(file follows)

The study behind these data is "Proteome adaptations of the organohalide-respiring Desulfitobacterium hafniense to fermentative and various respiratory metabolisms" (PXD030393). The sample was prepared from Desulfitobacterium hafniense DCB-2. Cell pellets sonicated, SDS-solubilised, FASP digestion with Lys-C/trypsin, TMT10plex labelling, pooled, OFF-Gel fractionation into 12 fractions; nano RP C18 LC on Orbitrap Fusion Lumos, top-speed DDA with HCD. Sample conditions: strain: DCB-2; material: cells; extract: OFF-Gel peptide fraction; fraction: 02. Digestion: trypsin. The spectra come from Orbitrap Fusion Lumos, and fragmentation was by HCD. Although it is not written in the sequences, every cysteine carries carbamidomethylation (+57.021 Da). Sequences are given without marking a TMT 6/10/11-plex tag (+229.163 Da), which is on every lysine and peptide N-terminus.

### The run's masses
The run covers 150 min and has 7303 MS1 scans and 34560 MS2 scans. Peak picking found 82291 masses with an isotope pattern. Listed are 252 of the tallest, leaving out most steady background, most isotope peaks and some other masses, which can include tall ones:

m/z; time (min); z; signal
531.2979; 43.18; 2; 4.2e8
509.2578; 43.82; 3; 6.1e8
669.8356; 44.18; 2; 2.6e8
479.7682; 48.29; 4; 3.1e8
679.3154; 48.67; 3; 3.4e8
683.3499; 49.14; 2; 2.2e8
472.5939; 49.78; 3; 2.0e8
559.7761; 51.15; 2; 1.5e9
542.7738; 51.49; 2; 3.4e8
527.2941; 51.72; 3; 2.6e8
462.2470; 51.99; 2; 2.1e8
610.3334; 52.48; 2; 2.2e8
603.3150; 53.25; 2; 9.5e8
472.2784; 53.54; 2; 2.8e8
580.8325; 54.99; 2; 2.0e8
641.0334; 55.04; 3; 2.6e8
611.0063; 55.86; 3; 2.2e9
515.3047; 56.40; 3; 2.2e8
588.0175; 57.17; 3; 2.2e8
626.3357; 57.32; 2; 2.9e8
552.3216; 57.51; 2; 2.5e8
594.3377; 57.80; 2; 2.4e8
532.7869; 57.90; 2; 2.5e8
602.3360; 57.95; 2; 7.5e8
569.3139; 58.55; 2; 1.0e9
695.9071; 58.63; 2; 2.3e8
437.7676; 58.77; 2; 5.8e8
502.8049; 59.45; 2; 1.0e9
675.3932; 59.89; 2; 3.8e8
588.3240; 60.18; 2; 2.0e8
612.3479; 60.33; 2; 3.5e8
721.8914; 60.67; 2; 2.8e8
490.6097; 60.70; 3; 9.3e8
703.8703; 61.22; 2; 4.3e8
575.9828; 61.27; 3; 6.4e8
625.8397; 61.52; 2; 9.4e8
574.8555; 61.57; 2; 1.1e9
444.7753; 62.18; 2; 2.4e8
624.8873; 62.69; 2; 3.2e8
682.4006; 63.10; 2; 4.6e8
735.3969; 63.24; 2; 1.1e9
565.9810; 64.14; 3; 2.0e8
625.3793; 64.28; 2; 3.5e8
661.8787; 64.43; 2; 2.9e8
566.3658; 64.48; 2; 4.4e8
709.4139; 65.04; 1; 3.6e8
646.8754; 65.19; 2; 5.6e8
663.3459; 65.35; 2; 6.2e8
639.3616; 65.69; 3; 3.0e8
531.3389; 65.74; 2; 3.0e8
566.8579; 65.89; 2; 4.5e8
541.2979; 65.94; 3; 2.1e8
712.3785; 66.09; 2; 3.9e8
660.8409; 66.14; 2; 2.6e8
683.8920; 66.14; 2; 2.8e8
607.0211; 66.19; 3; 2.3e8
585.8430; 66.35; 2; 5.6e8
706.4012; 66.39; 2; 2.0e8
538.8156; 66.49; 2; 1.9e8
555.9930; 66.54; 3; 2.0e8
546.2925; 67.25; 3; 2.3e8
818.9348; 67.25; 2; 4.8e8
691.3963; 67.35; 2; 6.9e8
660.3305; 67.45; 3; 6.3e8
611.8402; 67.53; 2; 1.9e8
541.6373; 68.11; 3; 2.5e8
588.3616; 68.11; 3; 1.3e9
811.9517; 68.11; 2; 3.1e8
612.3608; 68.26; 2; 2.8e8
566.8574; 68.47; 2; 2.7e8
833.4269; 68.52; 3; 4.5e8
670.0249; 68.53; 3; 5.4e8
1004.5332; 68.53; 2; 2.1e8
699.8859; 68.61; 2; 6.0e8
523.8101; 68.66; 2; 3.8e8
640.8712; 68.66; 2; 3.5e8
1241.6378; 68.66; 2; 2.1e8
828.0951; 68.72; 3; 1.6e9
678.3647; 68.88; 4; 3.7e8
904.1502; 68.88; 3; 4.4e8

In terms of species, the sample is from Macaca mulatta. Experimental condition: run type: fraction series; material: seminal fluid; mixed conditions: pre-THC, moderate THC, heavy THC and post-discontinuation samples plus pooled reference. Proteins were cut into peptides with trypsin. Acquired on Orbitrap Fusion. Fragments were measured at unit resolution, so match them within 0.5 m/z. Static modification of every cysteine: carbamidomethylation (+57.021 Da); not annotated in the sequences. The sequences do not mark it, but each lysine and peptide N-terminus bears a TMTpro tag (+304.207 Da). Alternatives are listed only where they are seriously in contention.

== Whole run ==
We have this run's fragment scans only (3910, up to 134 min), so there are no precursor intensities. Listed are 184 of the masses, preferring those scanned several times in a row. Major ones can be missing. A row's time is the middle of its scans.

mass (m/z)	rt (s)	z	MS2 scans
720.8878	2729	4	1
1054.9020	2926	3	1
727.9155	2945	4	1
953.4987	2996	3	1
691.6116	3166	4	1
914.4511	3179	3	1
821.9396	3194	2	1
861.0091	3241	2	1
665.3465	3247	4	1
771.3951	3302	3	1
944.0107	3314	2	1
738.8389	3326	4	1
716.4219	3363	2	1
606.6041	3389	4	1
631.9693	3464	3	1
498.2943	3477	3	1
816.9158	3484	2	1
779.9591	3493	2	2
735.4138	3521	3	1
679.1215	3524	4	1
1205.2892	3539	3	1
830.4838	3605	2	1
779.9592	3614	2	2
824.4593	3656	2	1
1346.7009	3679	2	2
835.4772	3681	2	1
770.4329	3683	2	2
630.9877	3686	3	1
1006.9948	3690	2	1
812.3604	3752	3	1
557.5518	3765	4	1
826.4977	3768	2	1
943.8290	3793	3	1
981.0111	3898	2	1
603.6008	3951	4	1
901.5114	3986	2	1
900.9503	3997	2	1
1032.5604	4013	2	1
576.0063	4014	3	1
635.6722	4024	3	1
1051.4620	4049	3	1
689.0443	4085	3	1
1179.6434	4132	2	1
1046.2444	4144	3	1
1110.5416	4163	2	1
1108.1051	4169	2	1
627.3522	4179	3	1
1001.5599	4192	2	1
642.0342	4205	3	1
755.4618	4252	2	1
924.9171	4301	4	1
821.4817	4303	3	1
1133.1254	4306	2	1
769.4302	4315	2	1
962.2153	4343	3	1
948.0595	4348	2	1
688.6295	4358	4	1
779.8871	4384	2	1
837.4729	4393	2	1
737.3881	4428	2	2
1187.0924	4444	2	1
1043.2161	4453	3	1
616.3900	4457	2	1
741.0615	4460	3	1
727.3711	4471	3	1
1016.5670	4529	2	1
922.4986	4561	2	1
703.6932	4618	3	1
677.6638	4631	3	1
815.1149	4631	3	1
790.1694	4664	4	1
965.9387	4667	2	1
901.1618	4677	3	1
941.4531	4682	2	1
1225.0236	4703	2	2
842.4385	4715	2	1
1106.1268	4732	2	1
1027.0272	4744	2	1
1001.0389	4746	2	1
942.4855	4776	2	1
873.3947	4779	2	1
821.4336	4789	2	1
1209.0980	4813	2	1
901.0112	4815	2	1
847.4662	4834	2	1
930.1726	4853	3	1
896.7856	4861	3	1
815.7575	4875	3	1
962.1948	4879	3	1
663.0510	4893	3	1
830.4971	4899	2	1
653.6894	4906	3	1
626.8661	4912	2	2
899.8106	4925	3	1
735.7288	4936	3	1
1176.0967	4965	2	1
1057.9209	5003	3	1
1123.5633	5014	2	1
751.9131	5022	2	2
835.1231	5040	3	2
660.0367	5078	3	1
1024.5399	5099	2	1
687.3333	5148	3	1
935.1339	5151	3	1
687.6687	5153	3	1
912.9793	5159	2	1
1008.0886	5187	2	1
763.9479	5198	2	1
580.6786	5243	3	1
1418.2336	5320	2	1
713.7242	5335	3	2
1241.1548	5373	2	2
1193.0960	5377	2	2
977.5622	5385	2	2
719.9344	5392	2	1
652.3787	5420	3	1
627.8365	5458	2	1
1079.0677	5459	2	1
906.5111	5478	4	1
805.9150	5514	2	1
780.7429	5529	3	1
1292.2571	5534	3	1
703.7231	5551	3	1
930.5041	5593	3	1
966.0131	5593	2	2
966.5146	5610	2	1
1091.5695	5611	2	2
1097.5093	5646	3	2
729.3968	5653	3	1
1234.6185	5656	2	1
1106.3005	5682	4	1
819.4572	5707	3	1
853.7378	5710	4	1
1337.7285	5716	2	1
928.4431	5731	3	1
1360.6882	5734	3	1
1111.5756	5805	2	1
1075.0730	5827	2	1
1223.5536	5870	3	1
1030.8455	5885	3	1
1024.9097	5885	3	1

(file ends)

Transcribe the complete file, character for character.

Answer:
The study behind these data is "Proteome adaptations of the organohalide-respiring Desulfitobacterium hafniense to fermentative and various respiratory metabolisms" (PXD030393). The sample was prepared from Desulfitobacterium hafniense DCB-2. Cell pellets sonicated, SDS-solubilised, FASP digestion with Lys-C/trypsin, TMT10plex labelling, pooled, OFF-Gel fractionation into 12 fractions; nano RP C18 LC on Orbitrap Fusion Lumos, top-speed DDA with HCD. Sample conditions: strain: DCB-2; material: cells; extract: OFF-Gel peptide fraction; fraction: 02. Digestion: trypsin. The spectra come from Orbitrap Fusion Lumos, and fragmentation was by HCD. Although it is not written in the sequences, every cysteine carries carbamidomethylation (+57.021 Da). Sequences are given without marking a TMT 6/10/11-plex tag (+229.163 Da), which is on every lysine and peptide N-terminus.

### The run's masses
The run covers 150 min and has 7303 MS1 scans and 34560 MS2 scans. Peak picking found 82291 masses with an isotope pattern. Listed are 252 of the tallest, leaving out most steady background, most isotope peaks and some other masses, which can include tall ones:

m/z; time (min); z; signal
531.2979; 43.18; 2; 4.2e8
509.2578; 43.82; 3; 6.1e8
669.8356; 44.18; 2; 2.6e8
479.7682; 48.29; 4; 3.1e8
679.3154; 48.67; 3; 3.4e8
683.3499; 49.14; 2; 2.2e8
472.5939; 49.78; 3; 2.0e8
559.7761; 51.15; 2; 1.5e9
542.7738; 51.49; 2; 3.4e8
527.2941; 51.72; 3; 2.6e8
462.2470; 51.99; 2; 2.1e8
610.3334; 52.48; 2; 2.2e8
603.3150; 53.25; 2; 9.5e8
472.2784; 53.54; 2; 2.8e8
580.8325; 54.99; 2; 2.0e8
641.0334; 55.04; 3; 2.6e8
611.0063; 55.86; 3; 2.2e9
515.3047; 56.40; 3; 2.2e8
588.0175; 57.17; 3; 2.2e8
626.3357; 57.32; 2; 2.9e8
552.3216; 57.51; 2; 2.5e8
594.3377; 57.80; 2; 2.4e8
532.7869; 57.90; 2; 2.5e8
602.3360; 57.95; 2; 7.5e8
569.3139; 58.55; 2; 1.0e9
695.9071; 58.63; 2; 2.3e8
437.7676; 58.77; 2; 5.8e8
502.8049; 59.45; 2; 1.0e9
675.3932; 59.89; 2; 3.8e8
588.3240; 60.18; 2; 2.0e8
612.3479; 60.33; 2; 3.5e8
721.8914; 60.67; 2; 2.8e8
490.6097; 60.70; 3; 9.3e8
703.8703; 61.22; 2; 4.3e8
575.9828; 61.27; 3; 6.4e8
625.8397; 61.52; 2; 9.4e8
574.8555; 61.57; 2; 1.1e9
444.7753; 62.18; 2; 2.4e8
624.8873; 62.69; 2; 3.2e8
682.4006; 63.10; 2; 4.6e8
735.3969; 63.24; 2; 1.1e9
565.9810; 64.14; 3; 2.0e8
625.3793; 64.28; 2; 3.5e8
661.8787; 64.43; 2; 2.9e8
566.3658; 64.48; 2; 4.4e8
709.4139; 65.04; 1; 3.6e8
646.8754; 65.19; 2; 5.6e8
663.3459; 65.35; 2; 6.2e8
639.3616; 65.69; 3; 3.0e8
531.3389; 65.74; 2; 3.0e8
566.8579; 65.89; 2; 4.5e8
541.2979; 65.94; 3; 2.1e8
712.3785; 66.09; 2; 3.9e8
660.8409; 66.14; 2; 2.6e8
683.8920; 66.14; 2; 2.8e8
607.0211; 66.19; 3; 2.3e8
585.8430; 66.35; 2; 5.6e8
706.4012; 66.39; 2; 2.0e8
538.8156; 66.49; 2; 1.9e8
555.9930; 66.54; 3; 2.0e8
546.2925; 67.25; 3; 2.3e8
818.9348; 67.25; 2; 4.8e8
691.3963; 67.35; 2; 6.9e8
660.3305; 67.45; 3; 6.3e8
611.8402; 67.53; 2; 1.9e8
541.6373; 68.11; 3; 2.5e8
588.3616; 68.11; 3; 1.3e9
811.9517; 68.11; 2; 3.1e8
612.3608; 68.26; 2; 2.8e8
566.8574; 68.47; 2; 2.7e8
833.4269; 68.52; 3; 4.5e8
670.0249; 68.53; 3; 5.4e8
1004.5332; 68.53; 2; 2.1e8
699.8859; 68.61; 2; 6.0e8
523.8101; 68.66; 2; 3.8e8
640.8712; 68.66; 2; 3.5e8
1241.6378; 68.66; 2; 2.1e8
828.0951; 68.72; 3; 1.6e9
678.3647; 68.88; 4; 3.7e8
904.1502; 68.88; 3; 4.4e8

In terms of species, the sample is from Macaca mulatta. Experimental condition: run type: fraction series; material: seminal fluid; mixed conditions: pre-THC, moderate THC, heavy THC and post-discontinuation samples plus pooled reference. Proteins were cut into peptides with trypsin. Acquired on Orbitrap Fusion. Fragments were measured at unit resolution, so match them within 0.5 m/z. Static modification of every cysteine: carbamidomethylation (+57.021 Da); not annotated in the sequences. The sequences do not mark it, but each lysine and peptide N-terminus bears a TMTpro tag (+304.207 Da). Alternatives are listed only where they are seriously in contention.

== Whole run ==
We have this run's fragment scans only (3910, up to 134 min), so there are no precursor intensities. Listed are 184 of the masses, preferring those scanned several times in a row. Major ones can be missing. A row's time is the middle of its scans.

mass (m/z)	rt (s)	z	MS2 scans
720.8878	2729	4	1
1054.9020	2926	3	1
727.9155	2945	4	1
953.4987	2996	3	1
691.6116	3166	4	1
914.4511	3179	3	1
821.9396	3194	2	1
861.0091	3241	2	1
665.3465	3247	4	1
771.3951	3302	3	1
944.0107	3314	2	1
738.8389	3326	4	1
716.4219	3363	2	1
606.6041	3389	4	1
631.9693	3464	3	1
498.2943	3477	3	1
816.9158	3484	2	1
779.9591	3493	2	2
735.4138	3521	3	1
679.1215	3524	4	1
1205.2892	3539	3	1
830.4838	3605	2	1
779.9592	3614	2	2
824.4593	3656	2	1
1346.7009	3679	2	2
835.4772	3681	2	1
770.4329	3683	2	2
630.9877	3686	3	1
1006.9948	3690	2	1
812.3604	3752	3	1
557.5518	3765	4	1
826.4977	3768	2	1
943.8290	3793	3	1
981.0111	3898	2	1
603.6008	3951	4	1
901.5114	3986	2	1
900.9503	3997	2	1
1032.5604	4013	2	1
576.0063	4014	3	1
635.6722	4024	3	1
1051.4620	4049	3	1
689.0443	4085	3	1
1179.6434	4132	2	1
1046.2444	4144	3	1
1110.5416	4163	2	1
1108.1051	4169	2	1
627.3522	4179	3	1
1001.5599	4192	2	1
642.0342	4205	3	1
755.4618	4252	2	1
924.9171	4301	4	1
821.4817	4303	3	1
1133.1254	4306	2	1
769.4302	4315	2	1
962.2153	4343	3	1
948.0595	4348	2	1
688.6295	4358	4	1
779.8871	4384	2	1
837.4729	4393	2	1
737.3881	4428	2	2
1187.0924	4444	2	1
1043.2161	4453	3	1
616.3900	4457	2	1
741.0615	4460	3	1
727.3711	4471	3	1
1016.5670	4529	2	1
922.4986	4561	2	1
703.6932	4618	3	1
677.6638	4631	3	1
815.1149	4631	3	1
790.1694	4664	4	1
965.9387	4667	2	1
901.1618	4677	3	1
941.4531	4682	2	1
1225.0236	4703	2	2
842.4385	4715	2	1
1106.1268	4732	2	1
1027.0272	4744	2	1
1001.0389	4746	2	1
942.4855	4776	2	1
873.3947	4779	2	1
821.4336	4789	2	1
1209.0980	4813	2	1
901.0112	4815	2	1
847.4662	4834	2	1
930.1726	4853	3	1
896.7856	4861	3	1
815.7575	4875	3	1
962.1948	4879	3	1
663.0510	4893	3	1
830.4971	4899	2	1
653.6894	4906	3	1
626.8661	4912	2	2
899.8106	4925	3	1
735.7288	4936	3	1
1176.0967	4965	2	1
1057.9209	5003	3	1
1123.5633	5014	2	1
751.9131	5022	2	2
835.1231	5040	3	2
660.0367	5078	3	1
1024.5399	5099	2	1
687.3333	5148	3	1
935.1339	5151	3	1
687.6687	5153	3	1
912.9793	5159	2	1
1008.0886	5187	2	1
763.9479	5198	2	1
580.6786	5243	3	1
1418.2336	5320	2	1
713.7242	5335	3	2
1241.1548	5373	2	2
1193.0960	5377	2	2
977.5622	5385	2	2
719.9344	5392	2	1
652.3787	5420	3	1
627.8365	5458	2	1
1079.0677	5459	2	1
906.5111	5478	4	1
805.9150	5514	2	1
780.7429	5529	3	1
1292.2571	5534	3	1
703.7231	5551	3	1
930.5041	5593	3	1
966.0131	5593	2	2
966.5146	5610	2	1
1091.5695	5611	2	2
1097.5093	5646	3	2
729.3968	5653	3	1
1234.6185	5656	2	1
1106.3005	5682	4	1
819.4572	5707	3	1
853.7378	5710	4	1
1337.7285	5716	2	1
928.4431	5731	3	1
1360.6882	5734	3	1
1111.5756	5805	2	1
1075.0730	5827	2	1
1223.5536	5870	3	1
1030.8455	5885	3	1
1024.9097	5885	3	1